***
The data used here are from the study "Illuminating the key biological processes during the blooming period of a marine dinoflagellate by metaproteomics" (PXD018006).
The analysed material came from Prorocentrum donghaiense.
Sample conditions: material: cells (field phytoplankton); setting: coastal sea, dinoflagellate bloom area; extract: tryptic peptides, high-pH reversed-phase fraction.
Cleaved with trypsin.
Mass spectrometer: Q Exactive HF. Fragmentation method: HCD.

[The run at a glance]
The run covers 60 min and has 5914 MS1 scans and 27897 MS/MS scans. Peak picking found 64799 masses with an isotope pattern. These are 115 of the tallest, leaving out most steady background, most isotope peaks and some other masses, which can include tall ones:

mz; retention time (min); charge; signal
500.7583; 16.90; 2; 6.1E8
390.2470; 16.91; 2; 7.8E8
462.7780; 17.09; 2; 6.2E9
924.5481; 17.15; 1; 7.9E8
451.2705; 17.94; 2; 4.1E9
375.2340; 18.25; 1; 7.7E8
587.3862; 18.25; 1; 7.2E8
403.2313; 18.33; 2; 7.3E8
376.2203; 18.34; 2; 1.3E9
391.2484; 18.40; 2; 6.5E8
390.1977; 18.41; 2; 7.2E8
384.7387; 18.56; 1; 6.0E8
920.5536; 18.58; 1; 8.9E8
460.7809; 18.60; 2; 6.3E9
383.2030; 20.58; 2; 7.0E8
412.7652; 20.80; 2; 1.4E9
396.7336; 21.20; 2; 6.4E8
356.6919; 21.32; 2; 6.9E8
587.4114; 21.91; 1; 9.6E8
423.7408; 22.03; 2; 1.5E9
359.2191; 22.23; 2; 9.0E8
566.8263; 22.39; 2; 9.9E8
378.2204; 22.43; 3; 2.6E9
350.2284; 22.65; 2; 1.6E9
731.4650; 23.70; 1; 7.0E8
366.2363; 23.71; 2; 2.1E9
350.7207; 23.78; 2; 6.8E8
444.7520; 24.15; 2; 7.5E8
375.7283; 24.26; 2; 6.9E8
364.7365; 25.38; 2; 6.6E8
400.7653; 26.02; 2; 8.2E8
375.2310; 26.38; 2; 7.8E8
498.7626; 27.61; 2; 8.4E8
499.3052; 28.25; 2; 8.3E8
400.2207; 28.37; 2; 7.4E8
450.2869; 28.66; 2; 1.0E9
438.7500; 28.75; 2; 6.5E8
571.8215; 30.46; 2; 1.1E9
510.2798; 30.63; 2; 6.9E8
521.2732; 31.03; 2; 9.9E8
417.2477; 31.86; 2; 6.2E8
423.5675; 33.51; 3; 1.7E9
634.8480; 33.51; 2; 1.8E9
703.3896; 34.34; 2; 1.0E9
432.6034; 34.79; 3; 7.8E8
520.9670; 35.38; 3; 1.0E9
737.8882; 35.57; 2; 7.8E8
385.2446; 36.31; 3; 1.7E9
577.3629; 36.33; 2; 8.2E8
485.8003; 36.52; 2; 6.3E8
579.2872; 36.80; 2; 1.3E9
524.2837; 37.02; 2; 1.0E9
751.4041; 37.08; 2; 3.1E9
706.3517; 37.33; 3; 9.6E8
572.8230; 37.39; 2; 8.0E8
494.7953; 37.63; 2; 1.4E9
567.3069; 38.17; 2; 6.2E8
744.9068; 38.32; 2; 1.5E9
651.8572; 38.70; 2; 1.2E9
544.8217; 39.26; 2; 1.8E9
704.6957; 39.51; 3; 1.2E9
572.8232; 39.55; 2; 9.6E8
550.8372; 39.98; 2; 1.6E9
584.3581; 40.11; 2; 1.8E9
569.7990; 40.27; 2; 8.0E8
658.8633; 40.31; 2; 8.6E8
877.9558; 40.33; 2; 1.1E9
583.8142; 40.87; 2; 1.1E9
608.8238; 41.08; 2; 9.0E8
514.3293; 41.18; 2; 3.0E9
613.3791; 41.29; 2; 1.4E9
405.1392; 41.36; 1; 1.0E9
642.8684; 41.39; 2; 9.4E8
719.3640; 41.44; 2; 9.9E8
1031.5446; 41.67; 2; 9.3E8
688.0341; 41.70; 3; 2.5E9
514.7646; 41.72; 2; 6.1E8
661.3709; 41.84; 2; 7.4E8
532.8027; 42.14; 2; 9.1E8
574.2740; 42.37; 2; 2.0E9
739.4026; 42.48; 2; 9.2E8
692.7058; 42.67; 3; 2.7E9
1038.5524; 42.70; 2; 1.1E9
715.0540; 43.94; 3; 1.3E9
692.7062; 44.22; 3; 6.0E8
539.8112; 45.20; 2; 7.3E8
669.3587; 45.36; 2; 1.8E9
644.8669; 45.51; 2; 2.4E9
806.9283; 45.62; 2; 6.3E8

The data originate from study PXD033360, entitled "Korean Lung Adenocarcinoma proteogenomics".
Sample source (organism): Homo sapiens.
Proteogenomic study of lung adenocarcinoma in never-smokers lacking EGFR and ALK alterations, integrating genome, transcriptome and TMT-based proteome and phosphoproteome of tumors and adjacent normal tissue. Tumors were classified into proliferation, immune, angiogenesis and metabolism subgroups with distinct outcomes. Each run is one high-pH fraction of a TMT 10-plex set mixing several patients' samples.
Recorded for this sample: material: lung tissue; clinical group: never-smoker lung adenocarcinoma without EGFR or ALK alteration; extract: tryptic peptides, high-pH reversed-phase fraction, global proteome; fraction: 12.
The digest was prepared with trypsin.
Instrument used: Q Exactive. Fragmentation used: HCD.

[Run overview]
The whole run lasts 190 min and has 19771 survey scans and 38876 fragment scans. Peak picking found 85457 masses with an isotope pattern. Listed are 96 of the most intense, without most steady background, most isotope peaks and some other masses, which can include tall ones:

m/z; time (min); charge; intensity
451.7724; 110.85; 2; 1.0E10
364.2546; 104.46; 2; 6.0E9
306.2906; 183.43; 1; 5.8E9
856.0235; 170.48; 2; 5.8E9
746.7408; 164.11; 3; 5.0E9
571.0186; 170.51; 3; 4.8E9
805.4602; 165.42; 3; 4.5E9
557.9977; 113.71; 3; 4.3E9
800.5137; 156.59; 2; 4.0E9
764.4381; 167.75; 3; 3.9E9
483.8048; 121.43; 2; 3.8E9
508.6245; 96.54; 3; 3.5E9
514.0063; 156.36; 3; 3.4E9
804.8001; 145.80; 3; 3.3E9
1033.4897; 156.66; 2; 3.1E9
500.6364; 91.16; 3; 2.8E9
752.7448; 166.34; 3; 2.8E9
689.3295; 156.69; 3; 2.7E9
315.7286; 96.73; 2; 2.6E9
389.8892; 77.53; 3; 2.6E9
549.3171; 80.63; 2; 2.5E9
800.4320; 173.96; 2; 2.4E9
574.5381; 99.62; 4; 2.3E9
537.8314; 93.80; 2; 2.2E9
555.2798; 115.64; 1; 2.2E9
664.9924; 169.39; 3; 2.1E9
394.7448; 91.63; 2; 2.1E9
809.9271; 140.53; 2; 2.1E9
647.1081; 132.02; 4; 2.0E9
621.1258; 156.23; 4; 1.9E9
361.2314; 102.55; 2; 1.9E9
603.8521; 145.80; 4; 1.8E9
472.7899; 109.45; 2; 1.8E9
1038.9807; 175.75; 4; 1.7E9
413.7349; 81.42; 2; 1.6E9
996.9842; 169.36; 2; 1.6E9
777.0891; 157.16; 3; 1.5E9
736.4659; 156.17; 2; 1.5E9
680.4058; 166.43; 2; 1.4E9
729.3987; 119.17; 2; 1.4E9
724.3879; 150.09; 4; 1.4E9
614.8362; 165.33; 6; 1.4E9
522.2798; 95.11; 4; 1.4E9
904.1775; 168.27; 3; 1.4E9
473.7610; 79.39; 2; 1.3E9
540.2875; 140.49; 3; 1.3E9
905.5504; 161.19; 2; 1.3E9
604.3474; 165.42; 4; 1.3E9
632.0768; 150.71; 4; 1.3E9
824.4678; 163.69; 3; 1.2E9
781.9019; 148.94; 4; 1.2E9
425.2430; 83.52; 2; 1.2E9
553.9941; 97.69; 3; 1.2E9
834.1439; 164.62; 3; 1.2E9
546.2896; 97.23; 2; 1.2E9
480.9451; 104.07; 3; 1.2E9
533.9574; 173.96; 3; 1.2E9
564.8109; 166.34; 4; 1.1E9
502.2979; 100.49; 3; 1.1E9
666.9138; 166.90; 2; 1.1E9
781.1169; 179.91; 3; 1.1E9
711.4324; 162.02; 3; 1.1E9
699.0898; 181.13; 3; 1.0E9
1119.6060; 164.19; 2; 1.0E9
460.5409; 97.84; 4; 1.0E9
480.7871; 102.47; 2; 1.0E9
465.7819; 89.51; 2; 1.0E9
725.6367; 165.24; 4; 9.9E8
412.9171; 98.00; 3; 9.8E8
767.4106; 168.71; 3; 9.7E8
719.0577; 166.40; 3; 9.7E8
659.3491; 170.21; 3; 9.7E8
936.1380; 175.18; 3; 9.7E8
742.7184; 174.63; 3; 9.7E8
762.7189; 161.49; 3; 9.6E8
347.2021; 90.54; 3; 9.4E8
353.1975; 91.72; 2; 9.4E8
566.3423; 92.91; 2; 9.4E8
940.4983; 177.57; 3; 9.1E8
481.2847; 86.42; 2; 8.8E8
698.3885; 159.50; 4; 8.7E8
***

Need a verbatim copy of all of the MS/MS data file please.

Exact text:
The data used here are from the study "Illuminating the key biological processes during the blooming period of a marine dinoflagellate by metaproteomics" (PXD018006).
The analysed material came from Prorocentrum donghaiense.
Sample conditions: material: cells (field phytoplankton); setting: coastal sea, dinoflagellate bloom area; extract: tryptic peptides, high-pH reversed-phase fraction.
Cleaved with trypsin.
Mass spectrometer: Q Exactive HF. Fragmentation method: HCD.

[The run at a glance]
The run covers 60 min and has 5914 MS1 scans and 27897 MS/MS scans. Peak picking found 64799 masses with an isotope pattern. These are 115 of the tallest, leaving out most steady background, most isotope peaks and some other masses, which can include tall ones:

mz; retention time (min); charge; signal
500.7583; 16.90; 2; 6.1E8
390.2470; 16.91; 2; 7.8E8
462.7780; 17.09; 2; 6.2E9
924.5481; 17.15; 1; 7.9E8
451.2705; 17.94; 2; 4.1E9
375.2340; 18.25; 1; 7.7E8
587.3862; 18.25; 1; 7.2E8
403.2313; 18.33; 2; 7.3E8
376.2203; 18.34; 2; 1.3E9
391.2484; 18.40; 2; 6.5E8
390.1977; 18.41; 2; 7.2E8
384.7387; 18.56; 1; 6.0E8
920.5536; 18.58; 1; 8.9E8
460.7809; 18.60; 2; 6.3E9
383.2030; 20.58; 2; 7.0E8
412.7652; 20.80; 2; 1.4E9
396.7336; 21.20; 2; 6.4E8
356.6919; 21.32; 2; 6.9E8
587.4114; 21.91; 1; 9.6E8
423.7408; 22.03; 2; 1.5E9
359.2191; 22.23; 2; 9.0E8
566.8263; 22.39; 2; 9.9E8
378.2204; 22.43; 3; 2.6E9
350.2284; 22.65; 2; 1.6E9
731.4650; 23.70; 1; 7.0E8
366.2363; 23.71; 2; 2.1E9
350.7207; 23.78; 2; 6.8E8
444.7520; 24.15; 2; 7.5E8
375.7283; 24.26; 2; 6.9E8
364.7365; 25.38; 2; 6.6E8
400.7653; 26.02; 2; 8.2E8
375.2310; 26.38; 2; 7.8E8
498.7626; 27.61; 2; 8.4E8
499.3052; 28.25; 2; 8.3E8
400.2207; 28.37; 2; 7.4E8
450.2869; 28.66; 2; 1.0E9
438.7500; 28.75; 2; 6.5E8
571.8215; 30.46; 2; 1.1E9
510.2798; 30.63; 2; 6.9E8
521.2732; 31.03; 2; 9.9E8
417.2477; 31.86; 2; 6.2E8
423.5675; 33.51; 3; 1.7E9
634.8480; 33.51; 2; 1.8E9
703.3896; 34.34; 2; 1.0E9
432.6034; 34.79; 3; 7.8E8
520.9670; 35.38; 3; 1.0E9
737.8882; 35.57; 2; 7.8E8
385.2446; 36.31; 3; 1.7E9
577.3629; 36.33; 2; 8.2E8
485.8003; 36.52; 2; 6.3E8
579.2872; 36.80; 2; 1.3E9
524.2837; 37.02; 2; 1.0E9
751.4041; 37.08; 2; 3.1E9
706.3517; 37.33; 3; 9.6E8
572.8230; 37.39; 2; 8.0E8
494.7953; 37.63; 2; 1.4E9
567.3069; 38.17; 2; 6.2E8
744.9068; 38.32; 2; 1.5E9
651.8572; 38.70; 2; 1.2E9
544.8217; 39.26; 2; 1.8E9
704.6957; 39.51; 3; 1.2E9
572.8232; 39.55; 2; 9.6E8
550.8372; 39.98; 2; 1.6E9
584.3581; 40.11; 2; 1.8E9
569.7990; 40.27; 2; 8.0E8
658.8633; 40.31; 2; 8.6E8
877.9558; 40.33; 2; 1.1E9
583.8142; 40.87; 2; 1.1E9
608.8238; 41.08; 2; 9.0E8
514.3293; 41.18; 2; 3.0E9
613.3791; 41.29; 2; 1.4E9
405.1392; 41.36; 1; 1.0E9
642.8684; 41.39; 2; 9.4E8
719.3640; 41.44; 2; 9.9E8
1031.5446; 41.67; 2; 9.3E8
688.0341; 41.70; 3; 2.5E9
514.7646; 41.72; 2; 6.1E8
661.3709; 41.84; 2; 7.4E8
532.8027; 42.14; 2; 9.1E8
574.2740; 42.37; 2; 2.0E9
739.4026; 42.48; 2; 9.2E8
692.7058; 42.67; 3; 2.7E9
1038.5524; 42.70; 2; 1.1E9
715.0540; 43.94; 3; 1.3E9
692.7062; 44.22; 3; 6.0E8
539.8112; 45.20; 2; 7.3E8
669.3587; 45.36; 2; 1.8E9
644.8669; 45.51; 2; 2.4E9
806.9283; 45.62; 2; 6.3E8

The data originate from study PXD033360, entitled "Korean Lung Adenocarcinoma proteogenomics".
Sample source (organism): Homo sapiens.
Proteogenomic study of lung adenocarcinoma in never-smokers lacking EGFR and ALK alterations, integrating genome, transcriptome and TMT-based proteome and phosphoproteome of tumors and adjacent normal tissue. Tumors were classified into proliferation, immune, angiogenesis and metabolism subgroups with distinct outcomes. Each run is one high-pH fraction of a TMT 10-plex set mixing several patients' samples.
Recorded for this sample: material: lung tissue; clinical group: never-smoker lung adenocarcinoma without EGFR or ALK alteration; extract: tryptic peptides, high-pH reversed-phase fraction, global proteome; fraction: 12.
The digest was prepared with trypsin.
Instrument used: Q Exactive. Fragmentation used: HCD.

[Run overview]
The whole run lasts 190 min and has 19771 survey scans and 38876 fragment scans. Peak picking found 85457 masses with an isotope pattern. Listed are 96 of the most intense, without most steady background, most isotope peaks and some other masses, which can include tall ones:

m/z; time (min); charge; intensity
451.7724; 110.85; 2; 1.0E10
364.2546; 104.46; 2; 6.0E9
306.2906; 183.43; 1; 5.8E9
856.0235; 170.48; 2; 5.8E9
746.7408; 164.11; 3; 5.0E9
571.0186; 170.51; 3; 4.8E9
805.4602; 165.42; 3; 4.5E9
557.9977; 113.71; 3; 4.3E9
800.5137; 156.59; 2; 4.0E9
764.4381; 167.75; 3; 3.9E9
483.8048; 121.43; 2; 3.8E9
508.6245; 96.54; 3; 3.5E9
514.0063; 156.36; 3; 3.4E9
804.8001; 145.80; 3; 3.3E9
1033.4897; 156.66; 2; 3.1E9
500.6364; 91.16; 3; 2.8E9
752.7448; 166.34; 3; 2.8E9
689.3295; 156.69; 3; 2.7E9
315.7286; 96.73; 2; 2.6E9
389.8892; 77.53; 3; 2.6E9
549.3171; 80.63; 2; 2.5E9
800.4320; 173.96; 2; 2.4E9
574.5381; 99.62; 4; 2.3E9
537.8314; 93.80; 2; 2.2E9
555.2798; 115.64; 1; 2.2E9
664.9924; 169.39; 3; 2.1E9
394.7448; 91.63; 2; 2.1E9
809.9271; 140.53; 2; 2.1E9
647.1081; 132.02; 4; 2.0E9
621.1258; 156.23; 4; 1.9E9
361.2314; 102.55; 2; 1.9E9
603.8521; 145.80; 4; 1.8E9
472.7899; 109.45; 2; 1.8E9
1038.9807; 175.75; 4; 1.7E9
413.7349; 81.42; 2; 1.6E9
996.9842; 169.36; 2; 1.6E9
777.0891; 157.16; 3; 1.5E9
736.4659; 156.17; 2; 1.5E9
680.4058; 166.43; 2; 1.4E9
729.3987; 119.17; 2; 1.4E9
724.3879; 150.09; 4; 1.4E9
614.8362; 165.33; 6; 1.4E9
522.2798; 95.11; 4; 1.4E9
904.1775; 168.27; 3; 1.4E9
473.7610; 79.39; 2; 1.3E9
540.2875; 140.49; 3; 1.3E9
905.5504; 161.19; 2; 1.3E9
604.3474; 165.42; 4; 1.3E9
632.0768; 150.71; 4; 1.3E9
824.4678; 163.69; 3; 1.2E9
781.9019; 148.94; 4; 1.2E9
425.2430; 83.52; 2; 1.2E9
553.9941; 97.69; 3; 1.2E9
834.1439; 164.62; 3; 1.2E9
546.2896; 97.23; 2; 1.2E9
480.9451; 104.07; 3; 1.2E9
533.9574; 173.96; 3; 1.2E9
564.8109; 166.34; 4; 1.1E9
502.2979; 100.49; 3; 1.1E9
666.9138; 166.90; 2; 1.1E9
781.1169; 179.91; 3; 1.1E9
711.4324; 162.02; 3; 1.1E9
699.0898; 181.13; 3; 1.0E9
1119.6060; 164.19; 2; 1.0E9
460.5409; 97.84; 4; 1.0E9
480.7871; 102.47; 2; 1.0E9
465.7819; 89.51; 2; 1.0E9
725.6367; 165.24; 4; 9.9E8
412.9171; 98.00; 3; 9.8E8
767.4106; 168.71; 3; 9.7E8
719.0577; 166.40; 3; 9.7E8
659.3491; 170.21; 3; 9.7E8
936.1380; 175.18; 3; 9.7E8
742.7184; 174.63; 3; 9.7E8
762.7189; 161.49; 3; 9.6E8
347.2021; 90.54; 3; 9.4E8
353.1975; 91.72; 2; 9.4E8
566.3423; 92.91; 2; 9.4E8
940.4983; 177.57; 3; 9.1E8
481.2847; 86.42; 2; 8.8E8
698.3885; 159.50; 4; 8.7E8